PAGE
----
With the passage of its Next Generation Climate bills in January 2020, the Massachusetts Senate laid out its vision for comprehensive climate policy this session. Attention has now shifted to the House of Representatives, which is feeling increased pressure to pass similar climate change legislation. The climate policy landscape has shifted dramatically since last session, and there is a unique opportunity for substantial climate action in the House before the end of 2020.
At the center of this opportunity is one specific bill: Representative Meschino’s 2050 Roadmap bill.
A Roadmap to where?
A lifelong resident of the coastal town of Hull, Massachusetts, Representative Joan Meschino has always kept climate change and its impacts top of mind throughout her public career. Speaking to Climate XChange on why this is important for Hull and other towns, Rep. Meschino said, “as coastal communities, we experience the dynamic, and often dramatic, effects of coastal inundation, frequent high intensity storms and extreme temperatures. As a result, we expend significant dollars in offshore protection, public safety and adaptation, and resilience measures.”
In 2016, when she first ran for State Representative, she counted protecting her hometown from climate impacts and combating the root causes climate change as her top priorities. After running for re-election in 2018, Meschino drafted, and ultimately filed the ‘2050 Roadmap Bill’ (H.832). The motivation behind doing so, according to Rep. Meschino, is that “Massachusetts has been on the forefront of climate and clean energy for over a decade; yet, it is urgent that we press forward to make progress. By creating a concrete, comprehensive plan to combat climate change, we can ensure a clean and thriving Massachusetts economy.”
The legislation can trace its history back to the Global Warming Solutions Implementation Act (GWSIA), a bill first filed by former Representative Frank Smizik in 2017. The GWSIA sought an update of the state’s emissions reduction goals to include legally binding targets for 2030 and 2040. Known as ‘intermediate targets,’ these goals would join existing ones for 2020 and help to ensure the state met its eventual 2050 goal of 80% reductions.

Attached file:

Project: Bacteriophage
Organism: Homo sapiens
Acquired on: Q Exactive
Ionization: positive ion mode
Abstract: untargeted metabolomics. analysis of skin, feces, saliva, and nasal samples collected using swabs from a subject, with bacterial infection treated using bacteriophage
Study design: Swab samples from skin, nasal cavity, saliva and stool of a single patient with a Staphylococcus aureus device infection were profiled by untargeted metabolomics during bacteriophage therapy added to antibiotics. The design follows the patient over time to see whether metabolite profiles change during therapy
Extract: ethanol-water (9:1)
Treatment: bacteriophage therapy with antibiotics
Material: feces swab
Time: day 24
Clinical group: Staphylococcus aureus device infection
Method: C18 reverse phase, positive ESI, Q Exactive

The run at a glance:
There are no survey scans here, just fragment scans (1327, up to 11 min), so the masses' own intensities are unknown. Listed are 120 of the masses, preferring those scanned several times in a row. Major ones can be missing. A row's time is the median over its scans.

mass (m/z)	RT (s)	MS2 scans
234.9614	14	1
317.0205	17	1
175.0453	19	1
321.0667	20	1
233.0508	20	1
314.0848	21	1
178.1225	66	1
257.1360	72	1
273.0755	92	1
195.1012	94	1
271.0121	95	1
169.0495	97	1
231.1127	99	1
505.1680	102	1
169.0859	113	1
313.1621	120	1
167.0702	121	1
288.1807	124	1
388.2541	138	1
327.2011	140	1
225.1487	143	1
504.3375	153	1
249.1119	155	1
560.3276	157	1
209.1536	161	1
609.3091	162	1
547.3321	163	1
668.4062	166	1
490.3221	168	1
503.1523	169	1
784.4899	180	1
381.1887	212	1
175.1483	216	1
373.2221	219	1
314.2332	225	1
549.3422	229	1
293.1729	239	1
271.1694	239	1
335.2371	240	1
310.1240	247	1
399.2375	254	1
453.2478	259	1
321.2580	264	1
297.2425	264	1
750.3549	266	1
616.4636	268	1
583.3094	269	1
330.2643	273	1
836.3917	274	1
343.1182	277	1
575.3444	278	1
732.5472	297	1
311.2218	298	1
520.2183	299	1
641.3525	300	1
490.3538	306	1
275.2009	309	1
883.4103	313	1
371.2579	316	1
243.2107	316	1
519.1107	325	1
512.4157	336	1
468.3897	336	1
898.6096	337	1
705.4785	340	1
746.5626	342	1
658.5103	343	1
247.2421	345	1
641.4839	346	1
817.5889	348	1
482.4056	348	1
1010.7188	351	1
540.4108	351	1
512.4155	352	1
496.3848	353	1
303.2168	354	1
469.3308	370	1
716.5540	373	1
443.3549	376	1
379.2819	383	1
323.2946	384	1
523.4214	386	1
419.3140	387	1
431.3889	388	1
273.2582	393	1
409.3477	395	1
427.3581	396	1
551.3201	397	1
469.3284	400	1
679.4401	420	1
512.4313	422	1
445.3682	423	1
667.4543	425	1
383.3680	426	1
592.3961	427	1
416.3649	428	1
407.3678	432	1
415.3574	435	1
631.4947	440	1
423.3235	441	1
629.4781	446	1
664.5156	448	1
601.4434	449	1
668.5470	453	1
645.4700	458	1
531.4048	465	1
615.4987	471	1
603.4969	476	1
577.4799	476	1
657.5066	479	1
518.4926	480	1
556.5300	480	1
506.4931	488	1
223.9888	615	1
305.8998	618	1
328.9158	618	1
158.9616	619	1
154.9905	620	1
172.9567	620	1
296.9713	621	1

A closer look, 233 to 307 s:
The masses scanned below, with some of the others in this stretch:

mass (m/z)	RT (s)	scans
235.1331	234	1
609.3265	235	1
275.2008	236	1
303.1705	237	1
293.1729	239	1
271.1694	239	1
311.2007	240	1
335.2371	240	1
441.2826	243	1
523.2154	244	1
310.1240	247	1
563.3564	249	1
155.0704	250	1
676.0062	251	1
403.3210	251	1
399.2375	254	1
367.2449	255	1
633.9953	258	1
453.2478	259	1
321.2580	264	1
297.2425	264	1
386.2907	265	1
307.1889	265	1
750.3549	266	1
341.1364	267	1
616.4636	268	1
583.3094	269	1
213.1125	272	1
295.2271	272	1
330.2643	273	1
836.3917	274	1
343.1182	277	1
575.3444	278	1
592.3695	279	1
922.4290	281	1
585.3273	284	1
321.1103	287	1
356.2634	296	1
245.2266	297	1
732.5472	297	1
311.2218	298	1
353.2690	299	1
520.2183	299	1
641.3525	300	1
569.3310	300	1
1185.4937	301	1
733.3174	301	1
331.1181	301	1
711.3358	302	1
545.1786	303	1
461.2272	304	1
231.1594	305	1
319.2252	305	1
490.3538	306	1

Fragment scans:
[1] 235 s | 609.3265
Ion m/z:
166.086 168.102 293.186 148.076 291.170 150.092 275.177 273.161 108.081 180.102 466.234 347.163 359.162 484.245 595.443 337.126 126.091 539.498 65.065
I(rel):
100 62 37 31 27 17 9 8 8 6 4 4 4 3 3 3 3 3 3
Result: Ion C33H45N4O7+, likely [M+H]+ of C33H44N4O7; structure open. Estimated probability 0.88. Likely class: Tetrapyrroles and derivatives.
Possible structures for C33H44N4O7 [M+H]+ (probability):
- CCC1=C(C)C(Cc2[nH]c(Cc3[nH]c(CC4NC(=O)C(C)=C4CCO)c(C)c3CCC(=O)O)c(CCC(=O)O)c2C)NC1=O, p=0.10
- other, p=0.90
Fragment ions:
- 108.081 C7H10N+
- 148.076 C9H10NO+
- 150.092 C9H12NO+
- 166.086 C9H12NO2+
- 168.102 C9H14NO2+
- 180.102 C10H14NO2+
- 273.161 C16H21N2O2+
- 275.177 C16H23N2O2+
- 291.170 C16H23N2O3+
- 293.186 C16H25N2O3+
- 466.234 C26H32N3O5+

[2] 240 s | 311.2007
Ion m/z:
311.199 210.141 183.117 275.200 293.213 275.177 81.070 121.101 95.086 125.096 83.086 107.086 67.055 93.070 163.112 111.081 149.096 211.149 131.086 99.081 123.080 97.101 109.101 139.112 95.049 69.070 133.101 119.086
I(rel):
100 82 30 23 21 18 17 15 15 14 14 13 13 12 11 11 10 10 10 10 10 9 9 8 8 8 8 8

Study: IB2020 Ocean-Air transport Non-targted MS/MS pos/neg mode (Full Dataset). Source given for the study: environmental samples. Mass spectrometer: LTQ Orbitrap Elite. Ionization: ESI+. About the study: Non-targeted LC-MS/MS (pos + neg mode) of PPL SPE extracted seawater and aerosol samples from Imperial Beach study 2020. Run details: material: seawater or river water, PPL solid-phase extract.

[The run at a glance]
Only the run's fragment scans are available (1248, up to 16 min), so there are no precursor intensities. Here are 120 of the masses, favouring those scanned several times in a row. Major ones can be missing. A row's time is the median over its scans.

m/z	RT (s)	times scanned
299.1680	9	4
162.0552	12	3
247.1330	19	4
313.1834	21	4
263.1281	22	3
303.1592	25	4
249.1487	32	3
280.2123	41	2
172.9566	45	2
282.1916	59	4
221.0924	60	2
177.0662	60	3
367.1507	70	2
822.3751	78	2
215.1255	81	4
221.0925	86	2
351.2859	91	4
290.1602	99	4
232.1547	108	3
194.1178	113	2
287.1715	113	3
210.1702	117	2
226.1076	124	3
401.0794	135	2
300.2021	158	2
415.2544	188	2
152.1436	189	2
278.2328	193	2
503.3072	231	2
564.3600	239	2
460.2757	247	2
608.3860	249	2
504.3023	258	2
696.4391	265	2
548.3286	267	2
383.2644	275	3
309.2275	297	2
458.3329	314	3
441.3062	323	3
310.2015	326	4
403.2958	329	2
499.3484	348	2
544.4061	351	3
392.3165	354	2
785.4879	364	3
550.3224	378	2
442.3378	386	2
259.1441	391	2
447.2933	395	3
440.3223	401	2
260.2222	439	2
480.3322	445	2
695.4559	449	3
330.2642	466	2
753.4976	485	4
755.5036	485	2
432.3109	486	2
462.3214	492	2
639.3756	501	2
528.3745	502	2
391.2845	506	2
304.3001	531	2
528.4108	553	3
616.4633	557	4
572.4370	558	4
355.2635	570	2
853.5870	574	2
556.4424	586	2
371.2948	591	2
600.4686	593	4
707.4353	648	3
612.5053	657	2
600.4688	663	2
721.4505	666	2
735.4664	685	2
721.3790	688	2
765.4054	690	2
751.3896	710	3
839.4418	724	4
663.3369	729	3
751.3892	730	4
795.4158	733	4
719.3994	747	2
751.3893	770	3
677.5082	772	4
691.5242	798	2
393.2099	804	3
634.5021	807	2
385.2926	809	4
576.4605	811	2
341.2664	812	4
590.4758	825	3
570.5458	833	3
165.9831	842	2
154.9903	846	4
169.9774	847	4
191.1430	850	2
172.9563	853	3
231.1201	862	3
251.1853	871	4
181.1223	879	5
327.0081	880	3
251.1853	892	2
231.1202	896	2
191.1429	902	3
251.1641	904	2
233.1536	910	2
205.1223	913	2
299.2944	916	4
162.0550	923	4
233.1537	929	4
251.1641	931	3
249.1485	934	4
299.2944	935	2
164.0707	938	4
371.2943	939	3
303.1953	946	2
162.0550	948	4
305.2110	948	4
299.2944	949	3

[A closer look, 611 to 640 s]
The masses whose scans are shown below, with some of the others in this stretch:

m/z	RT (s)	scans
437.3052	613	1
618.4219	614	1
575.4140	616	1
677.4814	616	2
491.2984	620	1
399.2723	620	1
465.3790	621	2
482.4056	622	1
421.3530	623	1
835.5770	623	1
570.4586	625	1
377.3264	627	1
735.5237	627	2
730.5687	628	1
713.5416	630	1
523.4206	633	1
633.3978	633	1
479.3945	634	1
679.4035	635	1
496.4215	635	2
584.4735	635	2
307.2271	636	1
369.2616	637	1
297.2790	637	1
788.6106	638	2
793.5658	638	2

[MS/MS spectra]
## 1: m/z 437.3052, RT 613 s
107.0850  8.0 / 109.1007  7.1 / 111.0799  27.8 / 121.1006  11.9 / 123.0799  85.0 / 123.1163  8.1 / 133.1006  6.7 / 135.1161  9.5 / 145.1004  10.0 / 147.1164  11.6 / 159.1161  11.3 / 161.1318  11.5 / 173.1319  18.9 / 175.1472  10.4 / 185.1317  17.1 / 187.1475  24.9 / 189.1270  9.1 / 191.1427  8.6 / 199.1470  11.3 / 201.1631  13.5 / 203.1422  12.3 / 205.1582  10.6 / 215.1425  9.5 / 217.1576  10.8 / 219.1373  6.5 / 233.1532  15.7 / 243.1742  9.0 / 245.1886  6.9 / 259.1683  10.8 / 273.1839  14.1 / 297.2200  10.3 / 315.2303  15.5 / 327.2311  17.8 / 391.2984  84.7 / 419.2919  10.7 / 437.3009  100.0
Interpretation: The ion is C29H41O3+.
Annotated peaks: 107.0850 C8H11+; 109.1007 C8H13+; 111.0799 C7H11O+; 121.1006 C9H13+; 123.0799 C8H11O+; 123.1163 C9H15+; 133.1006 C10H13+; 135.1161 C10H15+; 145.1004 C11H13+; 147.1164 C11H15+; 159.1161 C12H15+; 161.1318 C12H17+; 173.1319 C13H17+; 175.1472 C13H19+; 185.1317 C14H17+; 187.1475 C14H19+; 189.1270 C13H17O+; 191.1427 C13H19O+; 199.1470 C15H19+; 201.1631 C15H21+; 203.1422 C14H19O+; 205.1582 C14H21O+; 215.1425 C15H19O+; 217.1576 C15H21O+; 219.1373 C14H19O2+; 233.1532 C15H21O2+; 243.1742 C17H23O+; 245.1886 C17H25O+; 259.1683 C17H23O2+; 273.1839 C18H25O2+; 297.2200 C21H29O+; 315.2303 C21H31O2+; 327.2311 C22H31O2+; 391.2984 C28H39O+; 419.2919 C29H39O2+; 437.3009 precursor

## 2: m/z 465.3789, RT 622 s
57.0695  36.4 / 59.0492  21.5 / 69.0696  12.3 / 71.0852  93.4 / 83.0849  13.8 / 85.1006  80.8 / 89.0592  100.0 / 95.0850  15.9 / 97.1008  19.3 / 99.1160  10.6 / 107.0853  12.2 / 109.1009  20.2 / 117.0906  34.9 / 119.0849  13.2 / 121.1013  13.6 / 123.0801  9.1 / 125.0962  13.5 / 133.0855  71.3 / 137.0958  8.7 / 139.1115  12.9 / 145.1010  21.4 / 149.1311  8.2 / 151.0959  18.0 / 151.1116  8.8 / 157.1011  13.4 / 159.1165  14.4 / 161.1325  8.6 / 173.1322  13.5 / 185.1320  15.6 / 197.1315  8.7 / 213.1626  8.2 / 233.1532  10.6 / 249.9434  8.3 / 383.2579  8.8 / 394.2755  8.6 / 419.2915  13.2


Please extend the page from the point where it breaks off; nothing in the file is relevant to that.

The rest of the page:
Rep. Meschino took the GWSIA bill, and the update to the state’s emissions targets, and ran with it. She ultimately built from its foundation a bill that includes carbon pricing, a state-wide goal of net zero by 2050, and new oversight of the state’s implementation of climate policy.
As it is currently written, the core parts of the bill include:
- Economy-wide net-zero: Makes the 2050 state-wide emissions limit stronger by replacing the current goal of 80% below 1990 levels to net-zero.
- Intermediate emissions targets: Creates new intermediate emissions targets of 50% reduction by 2030, and 75% by 2040.
- Authorizes carbon pricing: Specifically authorizes the Governor to enact carbon pricing, which opens the door for the current or future Governor to include a fee-and-rebate program.
- More robust reporting: Requires the Governor to develop an emissions reduction ‘roadmap’ plan every two and a half years, instead of every five. The plan is required to detail each source of GHGs and how it will be reduced to meet the 2050 net-zero mandate. Each roadmap must include proposed policies, regulations, and legislative recommendations. It also requires another annual report quantitatively assessing the effectiveness of regulations and programs at reducing GHG emissions.
- Inclusion requirement for environmental justice, low income communities: In promulgating new regulations, the Governor is required to take into account the impact on low and moderate income and environmental justice populations.
- Eliminates the current 2020 sunsets in regulations for declining emissions levels.
- Requires the Governor to conduct and publish an analysis of Massachusetts’ energy economy and emissions in a regional context by 2020.
- Updates definitions in state law of ‘direct emissions,’ ‘indirect emissions,’ ‘market-based compliance mechanism,’ and ‘greenhouse gas-emitting priority.’
- Removes the loophole that has previously allowed municipal light plants from not complying with state emissions reductions requirements.
A Roadmap to success
The Roadmap bill is currently in a very unique position in the Massachusetts House, and has a real chance of passing this session. For one, it enjoys a level of support from House members that is unusually cross-factional, with both progressive caucus members and more traditionally cautious House leaders supporting it.